The Debates

The presidential debates kick off today. Many commenters claim that Romney is going to kick ass and teach Obama a thing or two in the debates.

He needs to…because it is his last hope. Those same commenters have used all manner of excuses to blind themselves to reality…that Mitt Romney is a plastic candidate with a wooden demeanour and a tits campaign. They claimed that Romney was waiting till confirmation to spend and that once the spending got underway things would change…it didn’t and hasn’t. They claimed that using Ronald Reagan’s mantra would work…except Romney can;t deliver the lines as convincingly as Ronald Reagan could. They claim that the media and polls are all bias. Now while I have some sympathy with the bias of the media the same cannot be said of the polls. That myth has been thoroughly debunked.

However they may be right when it comes to debates, because traditionally the polls favour the challenger after the first debate:

[T]he first debate has normally helped the challenger. In the nine elections between 1976 and 2008, there were only two years when the incumbent-party candidate gained ground relative to the challenger; these cases were 1976, when Gerald R. Ford halved his six-point deficit with Jimmy Carter, and 1988, when George H.W. Bush moved just slightly further ahead of Michael Dukakis.

But on average, the challenging-party candidate gained a net of one and a half percentage points on the incumbent-party candidate.

There is a slight catch though:

[T]he challenger’s gains have come mainly from undecided voters rather than from the incumbent himself.

If you look at the poll average for the incumbent and challenging candidates individually, the incumbent candidate held steady on average at 45.5 percent of the vote both before and after the debate. However, the challenger improved to 43.9 percent of the vote from 42.4 percent.

So a reasonable best guess, based on the historical precedent and without considering any factors specific to this race, is that Mr. Romney will gain a point or two in the polls by next week, while Mr. Obama’s number will hold steady.

Mitt Romney needs a blinder, he really needs to score big, unfortunately that just isn’t going to happen. He may get a modest bounce but it is unlikely to be enough.

If he doesn’t get a bounce though, as history suggests he should, then he is in deep, deep trouble.

[H]ere’s the bad news for Mr. Romney: no candidate who trailed by as much he did heading into the first debate went on to win the election. In the two cases where the lead reversed after the debate, 1980 and 2000, the trailing candidate was down only one or two points in the polls. The FiveThirtyEight “now-cast,” conversely, pegs Mr. Romney’s deficit at about 5 points instead. (Other methods put it at between three and four points.)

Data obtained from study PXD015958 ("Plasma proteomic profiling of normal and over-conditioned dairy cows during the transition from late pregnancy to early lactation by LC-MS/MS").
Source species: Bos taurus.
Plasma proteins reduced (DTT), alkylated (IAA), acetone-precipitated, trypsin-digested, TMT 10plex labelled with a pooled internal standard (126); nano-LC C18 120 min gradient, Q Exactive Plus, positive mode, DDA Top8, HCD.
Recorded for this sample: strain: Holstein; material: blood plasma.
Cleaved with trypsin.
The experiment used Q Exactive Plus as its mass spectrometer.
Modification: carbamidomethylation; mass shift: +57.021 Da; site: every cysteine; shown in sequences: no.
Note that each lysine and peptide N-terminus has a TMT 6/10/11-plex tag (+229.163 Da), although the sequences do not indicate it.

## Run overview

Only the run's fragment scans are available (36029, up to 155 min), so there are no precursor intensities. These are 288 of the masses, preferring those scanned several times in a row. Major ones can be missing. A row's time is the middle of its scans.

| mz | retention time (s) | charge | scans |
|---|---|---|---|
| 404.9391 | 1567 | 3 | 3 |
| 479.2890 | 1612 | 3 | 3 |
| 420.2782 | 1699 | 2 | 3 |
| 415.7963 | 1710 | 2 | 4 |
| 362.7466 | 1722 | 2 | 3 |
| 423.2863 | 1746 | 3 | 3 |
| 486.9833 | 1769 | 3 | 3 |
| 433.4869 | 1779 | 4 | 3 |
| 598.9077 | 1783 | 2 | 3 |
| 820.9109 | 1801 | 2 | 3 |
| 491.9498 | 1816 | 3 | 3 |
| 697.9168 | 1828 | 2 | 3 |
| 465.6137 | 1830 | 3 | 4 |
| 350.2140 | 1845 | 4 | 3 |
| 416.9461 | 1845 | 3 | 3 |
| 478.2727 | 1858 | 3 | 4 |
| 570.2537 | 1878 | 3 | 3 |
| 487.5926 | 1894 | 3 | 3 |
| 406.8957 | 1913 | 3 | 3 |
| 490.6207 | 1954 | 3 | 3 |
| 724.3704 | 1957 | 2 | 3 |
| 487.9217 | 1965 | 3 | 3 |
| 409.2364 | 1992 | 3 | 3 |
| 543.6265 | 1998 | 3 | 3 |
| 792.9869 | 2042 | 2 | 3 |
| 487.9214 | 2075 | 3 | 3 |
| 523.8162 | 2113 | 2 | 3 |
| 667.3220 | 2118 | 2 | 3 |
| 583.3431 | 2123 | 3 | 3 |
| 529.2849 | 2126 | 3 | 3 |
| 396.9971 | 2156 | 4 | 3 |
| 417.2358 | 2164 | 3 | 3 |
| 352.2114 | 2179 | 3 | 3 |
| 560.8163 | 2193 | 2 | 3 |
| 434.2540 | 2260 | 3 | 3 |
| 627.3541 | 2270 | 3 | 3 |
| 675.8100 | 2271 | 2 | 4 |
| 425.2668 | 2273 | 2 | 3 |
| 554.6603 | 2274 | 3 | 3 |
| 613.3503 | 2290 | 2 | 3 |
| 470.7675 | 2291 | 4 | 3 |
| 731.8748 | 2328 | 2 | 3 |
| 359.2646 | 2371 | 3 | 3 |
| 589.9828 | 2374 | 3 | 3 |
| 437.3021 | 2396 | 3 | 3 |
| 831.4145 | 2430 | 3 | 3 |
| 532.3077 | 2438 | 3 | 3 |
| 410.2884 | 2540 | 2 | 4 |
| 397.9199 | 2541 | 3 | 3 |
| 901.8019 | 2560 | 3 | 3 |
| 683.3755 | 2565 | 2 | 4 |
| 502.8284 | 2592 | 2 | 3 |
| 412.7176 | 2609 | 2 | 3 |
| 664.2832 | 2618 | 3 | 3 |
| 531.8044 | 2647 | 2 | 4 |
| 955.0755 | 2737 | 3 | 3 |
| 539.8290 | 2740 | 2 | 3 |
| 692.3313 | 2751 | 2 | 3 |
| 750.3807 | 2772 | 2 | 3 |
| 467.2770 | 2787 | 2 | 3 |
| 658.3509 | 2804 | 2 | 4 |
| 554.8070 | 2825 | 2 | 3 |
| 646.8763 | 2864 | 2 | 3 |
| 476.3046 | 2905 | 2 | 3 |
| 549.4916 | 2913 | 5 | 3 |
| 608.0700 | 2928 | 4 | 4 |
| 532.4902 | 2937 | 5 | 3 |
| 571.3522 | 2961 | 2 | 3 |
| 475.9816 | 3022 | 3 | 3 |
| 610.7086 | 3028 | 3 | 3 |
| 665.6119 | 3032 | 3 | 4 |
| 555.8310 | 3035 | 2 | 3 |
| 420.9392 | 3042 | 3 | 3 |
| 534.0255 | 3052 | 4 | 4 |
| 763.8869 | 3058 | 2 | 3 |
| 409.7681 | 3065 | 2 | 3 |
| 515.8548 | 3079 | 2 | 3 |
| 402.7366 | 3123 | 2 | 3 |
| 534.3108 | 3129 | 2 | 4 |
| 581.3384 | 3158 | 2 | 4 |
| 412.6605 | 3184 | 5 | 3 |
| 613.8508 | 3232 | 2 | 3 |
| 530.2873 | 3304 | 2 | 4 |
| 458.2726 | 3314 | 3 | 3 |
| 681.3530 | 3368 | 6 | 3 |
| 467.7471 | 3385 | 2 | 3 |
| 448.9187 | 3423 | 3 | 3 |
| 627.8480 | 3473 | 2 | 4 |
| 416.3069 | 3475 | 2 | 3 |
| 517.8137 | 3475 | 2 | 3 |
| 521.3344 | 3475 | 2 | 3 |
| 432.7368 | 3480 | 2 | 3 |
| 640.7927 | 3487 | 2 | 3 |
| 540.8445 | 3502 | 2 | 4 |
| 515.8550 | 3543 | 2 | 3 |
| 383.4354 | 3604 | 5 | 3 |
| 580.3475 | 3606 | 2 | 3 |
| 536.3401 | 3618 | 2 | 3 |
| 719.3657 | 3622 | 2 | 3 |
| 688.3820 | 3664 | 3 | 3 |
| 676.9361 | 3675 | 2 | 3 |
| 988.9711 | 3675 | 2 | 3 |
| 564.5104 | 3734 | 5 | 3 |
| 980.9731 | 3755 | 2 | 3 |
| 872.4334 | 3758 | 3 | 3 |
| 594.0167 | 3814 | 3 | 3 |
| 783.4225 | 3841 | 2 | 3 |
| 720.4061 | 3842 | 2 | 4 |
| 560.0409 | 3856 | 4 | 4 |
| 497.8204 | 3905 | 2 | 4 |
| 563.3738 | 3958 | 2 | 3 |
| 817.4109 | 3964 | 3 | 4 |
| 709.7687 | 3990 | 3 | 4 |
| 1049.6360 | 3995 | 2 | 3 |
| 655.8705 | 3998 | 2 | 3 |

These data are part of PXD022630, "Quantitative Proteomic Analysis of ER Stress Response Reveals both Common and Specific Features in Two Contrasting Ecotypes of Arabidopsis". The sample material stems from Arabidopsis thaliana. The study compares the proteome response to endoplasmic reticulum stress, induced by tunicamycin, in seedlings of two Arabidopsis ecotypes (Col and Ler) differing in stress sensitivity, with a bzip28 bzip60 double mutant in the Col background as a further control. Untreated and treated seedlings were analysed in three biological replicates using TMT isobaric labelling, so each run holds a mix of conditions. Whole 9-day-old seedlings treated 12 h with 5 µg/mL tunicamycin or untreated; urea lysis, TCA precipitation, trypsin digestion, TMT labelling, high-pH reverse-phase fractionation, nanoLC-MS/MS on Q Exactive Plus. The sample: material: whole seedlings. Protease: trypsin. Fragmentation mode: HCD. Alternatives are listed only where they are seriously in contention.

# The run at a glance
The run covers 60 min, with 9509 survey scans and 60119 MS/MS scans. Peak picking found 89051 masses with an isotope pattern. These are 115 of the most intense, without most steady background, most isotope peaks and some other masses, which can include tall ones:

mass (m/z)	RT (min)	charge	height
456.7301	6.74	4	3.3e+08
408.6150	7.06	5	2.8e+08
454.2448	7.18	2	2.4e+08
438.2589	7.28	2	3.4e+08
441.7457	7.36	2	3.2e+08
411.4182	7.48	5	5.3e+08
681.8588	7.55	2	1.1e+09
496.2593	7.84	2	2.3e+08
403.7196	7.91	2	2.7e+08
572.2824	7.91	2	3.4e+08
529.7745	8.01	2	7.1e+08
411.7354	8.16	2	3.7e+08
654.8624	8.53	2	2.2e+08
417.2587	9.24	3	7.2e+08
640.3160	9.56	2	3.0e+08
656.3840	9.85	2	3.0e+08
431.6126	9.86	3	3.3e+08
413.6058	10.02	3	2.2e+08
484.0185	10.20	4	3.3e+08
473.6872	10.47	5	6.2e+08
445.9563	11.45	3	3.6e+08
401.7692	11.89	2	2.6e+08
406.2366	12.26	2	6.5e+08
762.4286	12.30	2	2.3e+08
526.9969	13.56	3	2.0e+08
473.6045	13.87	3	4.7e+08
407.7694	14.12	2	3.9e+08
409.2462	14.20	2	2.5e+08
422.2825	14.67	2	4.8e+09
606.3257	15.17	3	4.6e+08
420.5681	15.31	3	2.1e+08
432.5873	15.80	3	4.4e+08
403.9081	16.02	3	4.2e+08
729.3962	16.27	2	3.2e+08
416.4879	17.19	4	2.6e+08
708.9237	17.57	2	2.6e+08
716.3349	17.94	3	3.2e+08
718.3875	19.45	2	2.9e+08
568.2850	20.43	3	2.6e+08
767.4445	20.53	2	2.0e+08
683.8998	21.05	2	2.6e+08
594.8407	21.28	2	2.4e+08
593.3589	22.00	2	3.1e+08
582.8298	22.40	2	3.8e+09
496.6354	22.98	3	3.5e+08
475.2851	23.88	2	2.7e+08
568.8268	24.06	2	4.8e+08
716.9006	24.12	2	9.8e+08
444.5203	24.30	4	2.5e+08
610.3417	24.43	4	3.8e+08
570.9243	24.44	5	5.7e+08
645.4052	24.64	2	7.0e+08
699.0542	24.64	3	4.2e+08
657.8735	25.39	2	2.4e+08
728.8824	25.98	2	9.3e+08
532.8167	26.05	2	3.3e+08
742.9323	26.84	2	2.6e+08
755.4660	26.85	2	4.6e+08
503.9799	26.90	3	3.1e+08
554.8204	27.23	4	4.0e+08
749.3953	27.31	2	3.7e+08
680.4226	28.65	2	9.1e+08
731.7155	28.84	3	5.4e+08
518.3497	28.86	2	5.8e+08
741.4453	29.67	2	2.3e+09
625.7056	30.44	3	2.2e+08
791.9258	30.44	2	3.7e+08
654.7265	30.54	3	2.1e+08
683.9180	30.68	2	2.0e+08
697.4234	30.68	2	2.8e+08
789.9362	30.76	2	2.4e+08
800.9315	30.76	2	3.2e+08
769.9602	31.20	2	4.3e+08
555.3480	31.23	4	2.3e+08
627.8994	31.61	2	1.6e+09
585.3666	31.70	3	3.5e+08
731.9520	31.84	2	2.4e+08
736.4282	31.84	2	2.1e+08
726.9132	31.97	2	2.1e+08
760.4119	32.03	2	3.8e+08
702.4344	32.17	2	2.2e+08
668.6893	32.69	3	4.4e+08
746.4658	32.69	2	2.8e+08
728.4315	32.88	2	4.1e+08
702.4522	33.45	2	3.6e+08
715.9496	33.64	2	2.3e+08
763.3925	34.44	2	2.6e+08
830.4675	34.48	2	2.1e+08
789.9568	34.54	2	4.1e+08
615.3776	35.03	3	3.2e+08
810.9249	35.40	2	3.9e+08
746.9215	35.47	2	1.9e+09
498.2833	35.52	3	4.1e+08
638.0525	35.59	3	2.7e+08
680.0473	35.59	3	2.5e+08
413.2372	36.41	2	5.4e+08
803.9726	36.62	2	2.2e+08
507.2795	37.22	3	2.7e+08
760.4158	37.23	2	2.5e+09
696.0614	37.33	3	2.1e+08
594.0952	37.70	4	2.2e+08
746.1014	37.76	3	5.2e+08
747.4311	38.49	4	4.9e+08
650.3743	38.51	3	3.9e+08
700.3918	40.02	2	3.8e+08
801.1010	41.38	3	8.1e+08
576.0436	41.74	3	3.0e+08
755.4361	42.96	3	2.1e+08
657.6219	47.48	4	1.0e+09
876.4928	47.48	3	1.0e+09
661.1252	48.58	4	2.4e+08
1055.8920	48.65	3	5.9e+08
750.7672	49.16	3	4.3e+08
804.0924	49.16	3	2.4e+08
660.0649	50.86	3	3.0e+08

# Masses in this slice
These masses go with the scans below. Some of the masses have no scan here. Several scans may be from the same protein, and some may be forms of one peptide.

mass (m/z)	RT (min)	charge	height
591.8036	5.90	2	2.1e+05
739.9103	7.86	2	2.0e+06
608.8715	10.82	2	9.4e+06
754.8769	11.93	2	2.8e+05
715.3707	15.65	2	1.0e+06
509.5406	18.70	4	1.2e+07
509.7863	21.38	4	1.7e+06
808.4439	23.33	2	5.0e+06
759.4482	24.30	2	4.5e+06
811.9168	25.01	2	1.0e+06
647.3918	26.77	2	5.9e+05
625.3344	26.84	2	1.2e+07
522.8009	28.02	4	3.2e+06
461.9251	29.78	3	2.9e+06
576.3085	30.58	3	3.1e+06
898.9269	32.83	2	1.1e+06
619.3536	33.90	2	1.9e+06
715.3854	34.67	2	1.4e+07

More bad news for Mr. Romney: although there has been a tendency for the challenging candidate to gain ground immediately after the first debate, there has not been any tendency for the challenger to gain over the remaining weeks of the election. On average during these years, the challenging candidate trailed by 1.5 percentage points in polls conducted just after the first debate — and the challenger eventually lost the election, on average, by 1.4 percentage points, a nearly identical margin.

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As much at home writing editorials as being the subject of them, Cam has won awards, including the Canon Media Award for his work on the Len Brown/Bevan Chuang story.  And when he’s not creating the news, he tends to be in it, with protagonists using the courts, media and social media to deliver financial as well as death threats.

They say that news is something that someone, somewhere, wants kept quiet.   Cam Slater doesn’t do quiet, and as a result he is a polarising, controversial but highly effective journalist that takes no prisoners.

He is fearless in his pursuit of a story.

Love him or loathe him.  But you can’t ignore him.